MIT's known for pranks, or hacks, against rival school Harvard (and sometimes even on their own campus). Their latest hack today enhances the John P. Harvard statue with a battle-ready Master Chief Spartan helmet and assault rifle (with a bullet count of 2E) in honor of Halo day. Other notable, and perhaps more difficult, hacks include assembling a painted MIT Campus Police car on top of their great dome, assembling a MIT Fire Department truck on their great dome, and a gigantic Triforce on top of the great dome. If they somehow got the Harvard Master Chief statue on top of their great dome, we'd declare this the best hack ever. [MIT]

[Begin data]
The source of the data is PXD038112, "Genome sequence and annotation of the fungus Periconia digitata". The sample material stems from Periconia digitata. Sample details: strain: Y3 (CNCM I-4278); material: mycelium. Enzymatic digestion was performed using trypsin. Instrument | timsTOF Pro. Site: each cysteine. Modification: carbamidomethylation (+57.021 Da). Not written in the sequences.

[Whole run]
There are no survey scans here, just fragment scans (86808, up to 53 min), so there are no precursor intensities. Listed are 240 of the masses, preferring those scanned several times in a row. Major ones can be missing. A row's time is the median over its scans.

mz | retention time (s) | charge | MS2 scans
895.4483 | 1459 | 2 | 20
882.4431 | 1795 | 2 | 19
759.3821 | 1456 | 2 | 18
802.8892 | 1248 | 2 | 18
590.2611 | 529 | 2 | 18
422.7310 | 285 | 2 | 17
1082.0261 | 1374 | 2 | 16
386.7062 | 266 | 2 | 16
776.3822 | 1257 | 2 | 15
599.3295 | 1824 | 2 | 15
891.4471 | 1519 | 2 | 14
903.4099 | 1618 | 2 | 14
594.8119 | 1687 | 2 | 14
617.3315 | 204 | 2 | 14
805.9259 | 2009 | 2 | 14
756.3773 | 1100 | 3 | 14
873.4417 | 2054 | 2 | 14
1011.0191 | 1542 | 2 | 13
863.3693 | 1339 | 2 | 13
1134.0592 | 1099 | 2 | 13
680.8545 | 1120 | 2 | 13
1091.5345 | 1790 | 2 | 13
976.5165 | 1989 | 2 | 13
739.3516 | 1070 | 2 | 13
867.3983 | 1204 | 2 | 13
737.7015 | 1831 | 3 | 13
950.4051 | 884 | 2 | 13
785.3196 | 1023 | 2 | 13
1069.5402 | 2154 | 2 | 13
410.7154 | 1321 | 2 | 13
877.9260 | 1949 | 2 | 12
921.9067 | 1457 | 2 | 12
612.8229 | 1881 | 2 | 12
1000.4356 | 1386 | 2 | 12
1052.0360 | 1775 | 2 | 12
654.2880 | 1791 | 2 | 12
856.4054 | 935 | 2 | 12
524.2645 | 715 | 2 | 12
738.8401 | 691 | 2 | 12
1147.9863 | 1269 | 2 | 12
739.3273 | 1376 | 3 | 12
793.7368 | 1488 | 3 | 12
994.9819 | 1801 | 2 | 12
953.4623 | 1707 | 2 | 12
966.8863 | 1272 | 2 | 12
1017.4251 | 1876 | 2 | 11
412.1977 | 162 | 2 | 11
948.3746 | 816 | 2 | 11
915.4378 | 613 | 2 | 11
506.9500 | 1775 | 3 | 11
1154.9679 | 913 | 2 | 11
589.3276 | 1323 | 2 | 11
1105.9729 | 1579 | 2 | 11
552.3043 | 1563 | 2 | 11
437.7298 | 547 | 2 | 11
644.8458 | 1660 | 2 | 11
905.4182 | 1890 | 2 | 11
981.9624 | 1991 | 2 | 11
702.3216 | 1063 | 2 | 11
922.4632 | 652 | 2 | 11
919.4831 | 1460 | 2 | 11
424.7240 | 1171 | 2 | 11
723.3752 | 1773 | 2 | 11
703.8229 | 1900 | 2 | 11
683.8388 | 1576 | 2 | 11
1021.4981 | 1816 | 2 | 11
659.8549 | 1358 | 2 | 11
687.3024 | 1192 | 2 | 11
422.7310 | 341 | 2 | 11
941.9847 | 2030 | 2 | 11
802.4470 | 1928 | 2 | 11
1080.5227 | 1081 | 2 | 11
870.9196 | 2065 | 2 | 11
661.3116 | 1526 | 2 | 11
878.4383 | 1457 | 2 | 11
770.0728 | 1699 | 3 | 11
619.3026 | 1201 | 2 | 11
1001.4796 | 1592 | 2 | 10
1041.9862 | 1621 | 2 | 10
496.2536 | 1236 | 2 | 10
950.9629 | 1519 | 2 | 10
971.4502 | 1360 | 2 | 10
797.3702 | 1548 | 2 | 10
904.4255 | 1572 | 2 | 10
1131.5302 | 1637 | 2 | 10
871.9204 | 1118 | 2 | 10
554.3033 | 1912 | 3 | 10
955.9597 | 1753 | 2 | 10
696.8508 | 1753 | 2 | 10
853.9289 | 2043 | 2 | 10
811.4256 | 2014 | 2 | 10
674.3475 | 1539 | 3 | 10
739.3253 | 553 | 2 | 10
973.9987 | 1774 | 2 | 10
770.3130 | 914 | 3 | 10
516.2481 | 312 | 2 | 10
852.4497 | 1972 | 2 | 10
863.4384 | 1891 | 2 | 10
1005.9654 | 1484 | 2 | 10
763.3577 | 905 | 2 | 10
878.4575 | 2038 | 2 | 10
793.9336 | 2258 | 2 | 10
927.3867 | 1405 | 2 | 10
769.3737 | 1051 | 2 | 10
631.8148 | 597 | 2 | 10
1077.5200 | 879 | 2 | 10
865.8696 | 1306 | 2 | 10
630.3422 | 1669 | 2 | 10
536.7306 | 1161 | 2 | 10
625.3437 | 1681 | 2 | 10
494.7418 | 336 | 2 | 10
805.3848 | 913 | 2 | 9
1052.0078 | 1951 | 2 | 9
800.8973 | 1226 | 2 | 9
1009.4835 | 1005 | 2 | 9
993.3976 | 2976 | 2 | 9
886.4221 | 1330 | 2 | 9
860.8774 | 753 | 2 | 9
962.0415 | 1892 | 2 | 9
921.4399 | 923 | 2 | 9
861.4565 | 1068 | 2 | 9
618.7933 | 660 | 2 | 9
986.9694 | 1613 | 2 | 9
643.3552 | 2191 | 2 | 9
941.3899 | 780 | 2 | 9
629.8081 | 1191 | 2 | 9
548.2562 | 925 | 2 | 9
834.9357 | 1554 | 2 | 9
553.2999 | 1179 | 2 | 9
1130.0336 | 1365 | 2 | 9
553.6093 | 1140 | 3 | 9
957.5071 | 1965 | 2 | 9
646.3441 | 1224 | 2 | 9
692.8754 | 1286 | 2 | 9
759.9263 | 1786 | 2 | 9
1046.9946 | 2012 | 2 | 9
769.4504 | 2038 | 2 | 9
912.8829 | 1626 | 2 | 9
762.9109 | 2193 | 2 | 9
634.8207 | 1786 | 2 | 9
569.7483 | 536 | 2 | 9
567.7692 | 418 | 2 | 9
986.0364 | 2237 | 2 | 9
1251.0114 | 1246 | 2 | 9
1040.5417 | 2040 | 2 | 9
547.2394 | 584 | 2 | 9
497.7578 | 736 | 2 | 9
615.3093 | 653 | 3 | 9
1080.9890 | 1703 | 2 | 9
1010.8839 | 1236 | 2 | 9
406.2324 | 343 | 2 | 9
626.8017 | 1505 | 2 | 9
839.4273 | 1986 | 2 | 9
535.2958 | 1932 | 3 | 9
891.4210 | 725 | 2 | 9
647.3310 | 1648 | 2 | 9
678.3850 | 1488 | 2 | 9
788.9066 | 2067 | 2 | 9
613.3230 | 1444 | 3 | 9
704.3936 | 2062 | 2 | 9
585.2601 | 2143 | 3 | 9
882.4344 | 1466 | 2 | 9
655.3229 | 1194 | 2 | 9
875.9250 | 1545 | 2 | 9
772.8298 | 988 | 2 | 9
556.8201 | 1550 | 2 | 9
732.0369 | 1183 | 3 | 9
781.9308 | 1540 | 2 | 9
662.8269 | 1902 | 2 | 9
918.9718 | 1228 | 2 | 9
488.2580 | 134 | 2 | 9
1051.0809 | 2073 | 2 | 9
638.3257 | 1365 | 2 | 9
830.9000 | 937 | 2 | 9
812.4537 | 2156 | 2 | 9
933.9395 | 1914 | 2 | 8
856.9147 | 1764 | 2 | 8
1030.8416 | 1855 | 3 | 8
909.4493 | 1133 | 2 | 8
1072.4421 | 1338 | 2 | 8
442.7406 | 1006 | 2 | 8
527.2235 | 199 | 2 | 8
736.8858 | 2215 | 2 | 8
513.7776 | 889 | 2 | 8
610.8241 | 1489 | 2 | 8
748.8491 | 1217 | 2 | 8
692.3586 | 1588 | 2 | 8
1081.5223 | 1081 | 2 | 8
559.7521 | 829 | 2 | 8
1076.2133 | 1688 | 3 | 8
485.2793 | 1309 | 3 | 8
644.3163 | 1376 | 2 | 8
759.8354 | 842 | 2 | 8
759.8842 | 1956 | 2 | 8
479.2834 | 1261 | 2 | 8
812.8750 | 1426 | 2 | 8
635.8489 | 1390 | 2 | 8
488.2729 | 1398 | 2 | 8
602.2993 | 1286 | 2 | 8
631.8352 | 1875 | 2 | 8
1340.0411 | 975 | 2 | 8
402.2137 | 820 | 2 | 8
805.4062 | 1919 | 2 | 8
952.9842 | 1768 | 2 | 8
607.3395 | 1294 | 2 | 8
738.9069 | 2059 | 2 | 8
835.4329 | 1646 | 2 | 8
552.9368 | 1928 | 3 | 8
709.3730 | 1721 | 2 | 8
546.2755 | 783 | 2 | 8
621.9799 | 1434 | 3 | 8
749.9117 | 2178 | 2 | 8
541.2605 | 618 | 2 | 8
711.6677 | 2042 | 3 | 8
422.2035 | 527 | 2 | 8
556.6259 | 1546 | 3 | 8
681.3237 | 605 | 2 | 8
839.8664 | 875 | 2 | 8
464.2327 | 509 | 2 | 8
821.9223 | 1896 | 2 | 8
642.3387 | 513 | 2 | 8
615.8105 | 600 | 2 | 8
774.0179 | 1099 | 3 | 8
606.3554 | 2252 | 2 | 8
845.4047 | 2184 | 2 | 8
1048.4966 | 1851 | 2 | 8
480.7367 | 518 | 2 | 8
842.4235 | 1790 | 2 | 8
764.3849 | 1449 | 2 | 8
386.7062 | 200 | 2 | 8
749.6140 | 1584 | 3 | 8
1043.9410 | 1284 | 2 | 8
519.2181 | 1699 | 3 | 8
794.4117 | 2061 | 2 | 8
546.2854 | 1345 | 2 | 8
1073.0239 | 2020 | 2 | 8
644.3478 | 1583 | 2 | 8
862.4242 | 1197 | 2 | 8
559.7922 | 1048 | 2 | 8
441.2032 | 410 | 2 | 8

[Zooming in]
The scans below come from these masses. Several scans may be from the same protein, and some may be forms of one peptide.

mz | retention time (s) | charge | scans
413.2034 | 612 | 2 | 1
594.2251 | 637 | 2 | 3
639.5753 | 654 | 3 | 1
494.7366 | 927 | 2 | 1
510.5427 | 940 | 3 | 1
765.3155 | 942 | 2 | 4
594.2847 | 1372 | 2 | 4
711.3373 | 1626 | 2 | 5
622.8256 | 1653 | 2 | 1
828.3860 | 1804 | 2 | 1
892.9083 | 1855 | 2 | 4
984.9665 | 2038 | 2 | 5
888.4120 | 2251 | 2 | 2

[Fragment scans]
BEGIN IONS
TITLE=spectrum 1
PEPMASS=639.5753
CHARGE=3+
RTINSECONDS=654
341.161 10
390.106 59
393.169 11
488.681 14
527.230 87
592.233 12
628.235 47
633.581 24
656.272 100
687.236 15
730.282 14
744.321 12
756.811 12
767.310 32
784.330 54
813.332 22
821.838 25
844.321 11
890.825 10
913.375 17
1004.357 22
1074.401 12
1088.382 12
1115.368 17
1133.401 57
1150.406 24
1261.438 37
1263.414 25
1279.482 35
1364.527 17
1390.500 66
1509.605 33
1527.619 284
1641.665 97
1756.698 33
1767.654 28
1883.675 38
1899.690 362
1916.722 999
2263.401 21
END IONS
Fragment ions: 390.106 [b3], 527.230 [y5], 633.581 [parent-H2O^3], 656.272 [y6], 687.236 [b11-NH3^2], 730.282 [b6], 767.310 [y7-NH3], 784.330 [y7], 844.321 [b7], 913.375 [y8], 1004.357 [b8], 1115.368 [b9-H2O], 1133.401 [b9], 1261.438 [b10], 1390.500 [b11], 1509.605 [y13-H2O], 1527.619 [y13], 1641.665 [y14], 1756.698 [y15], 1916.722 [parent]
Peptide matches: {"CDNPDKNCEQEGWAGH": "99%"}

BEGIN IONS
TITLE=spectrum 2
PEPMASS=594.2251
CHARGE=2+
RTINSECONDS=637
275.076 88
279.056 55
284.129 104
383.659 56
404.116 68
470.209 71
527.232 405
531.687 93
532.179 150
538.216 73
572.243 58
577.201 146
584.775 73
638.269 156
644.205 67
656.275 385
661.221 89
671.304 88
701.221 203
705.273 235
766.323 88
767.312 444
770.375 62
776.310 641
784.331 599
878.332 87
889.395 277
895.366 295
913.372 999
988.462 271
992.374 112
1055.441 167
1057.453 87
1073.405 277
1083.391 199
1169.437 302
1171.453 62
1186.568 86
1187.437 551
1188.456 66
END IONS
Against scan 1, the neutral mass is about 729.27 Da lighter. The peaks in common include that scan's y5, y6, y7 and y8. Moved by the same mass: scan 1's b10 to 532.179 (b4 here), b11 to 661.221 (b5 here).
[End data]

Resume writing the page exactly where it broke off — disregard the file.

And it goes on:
@Sean: From the wiki: 'All of the modern meanings seem to be rooted in its widespread use as slang throughout the Massachusetts Institute of Technology (MIT), starting in the 1960s. There, the original meaning of "hack" was a quick, elaborate and/or "jerry rigged" solution, students devised for technical obstacle; it was used with hacker, meaning one who discovers and implements a hack. The word itself comes from the German word meaning "someone who makes furniture with an axe", implying a lack of finesse in a "hack"; it is believed by many in the hacking community, that the reason for this is because, programs too large to run on the limited computer resources of the time, had portions "chopped" or "hacked" out in order to be reduced to a more reasonable size.'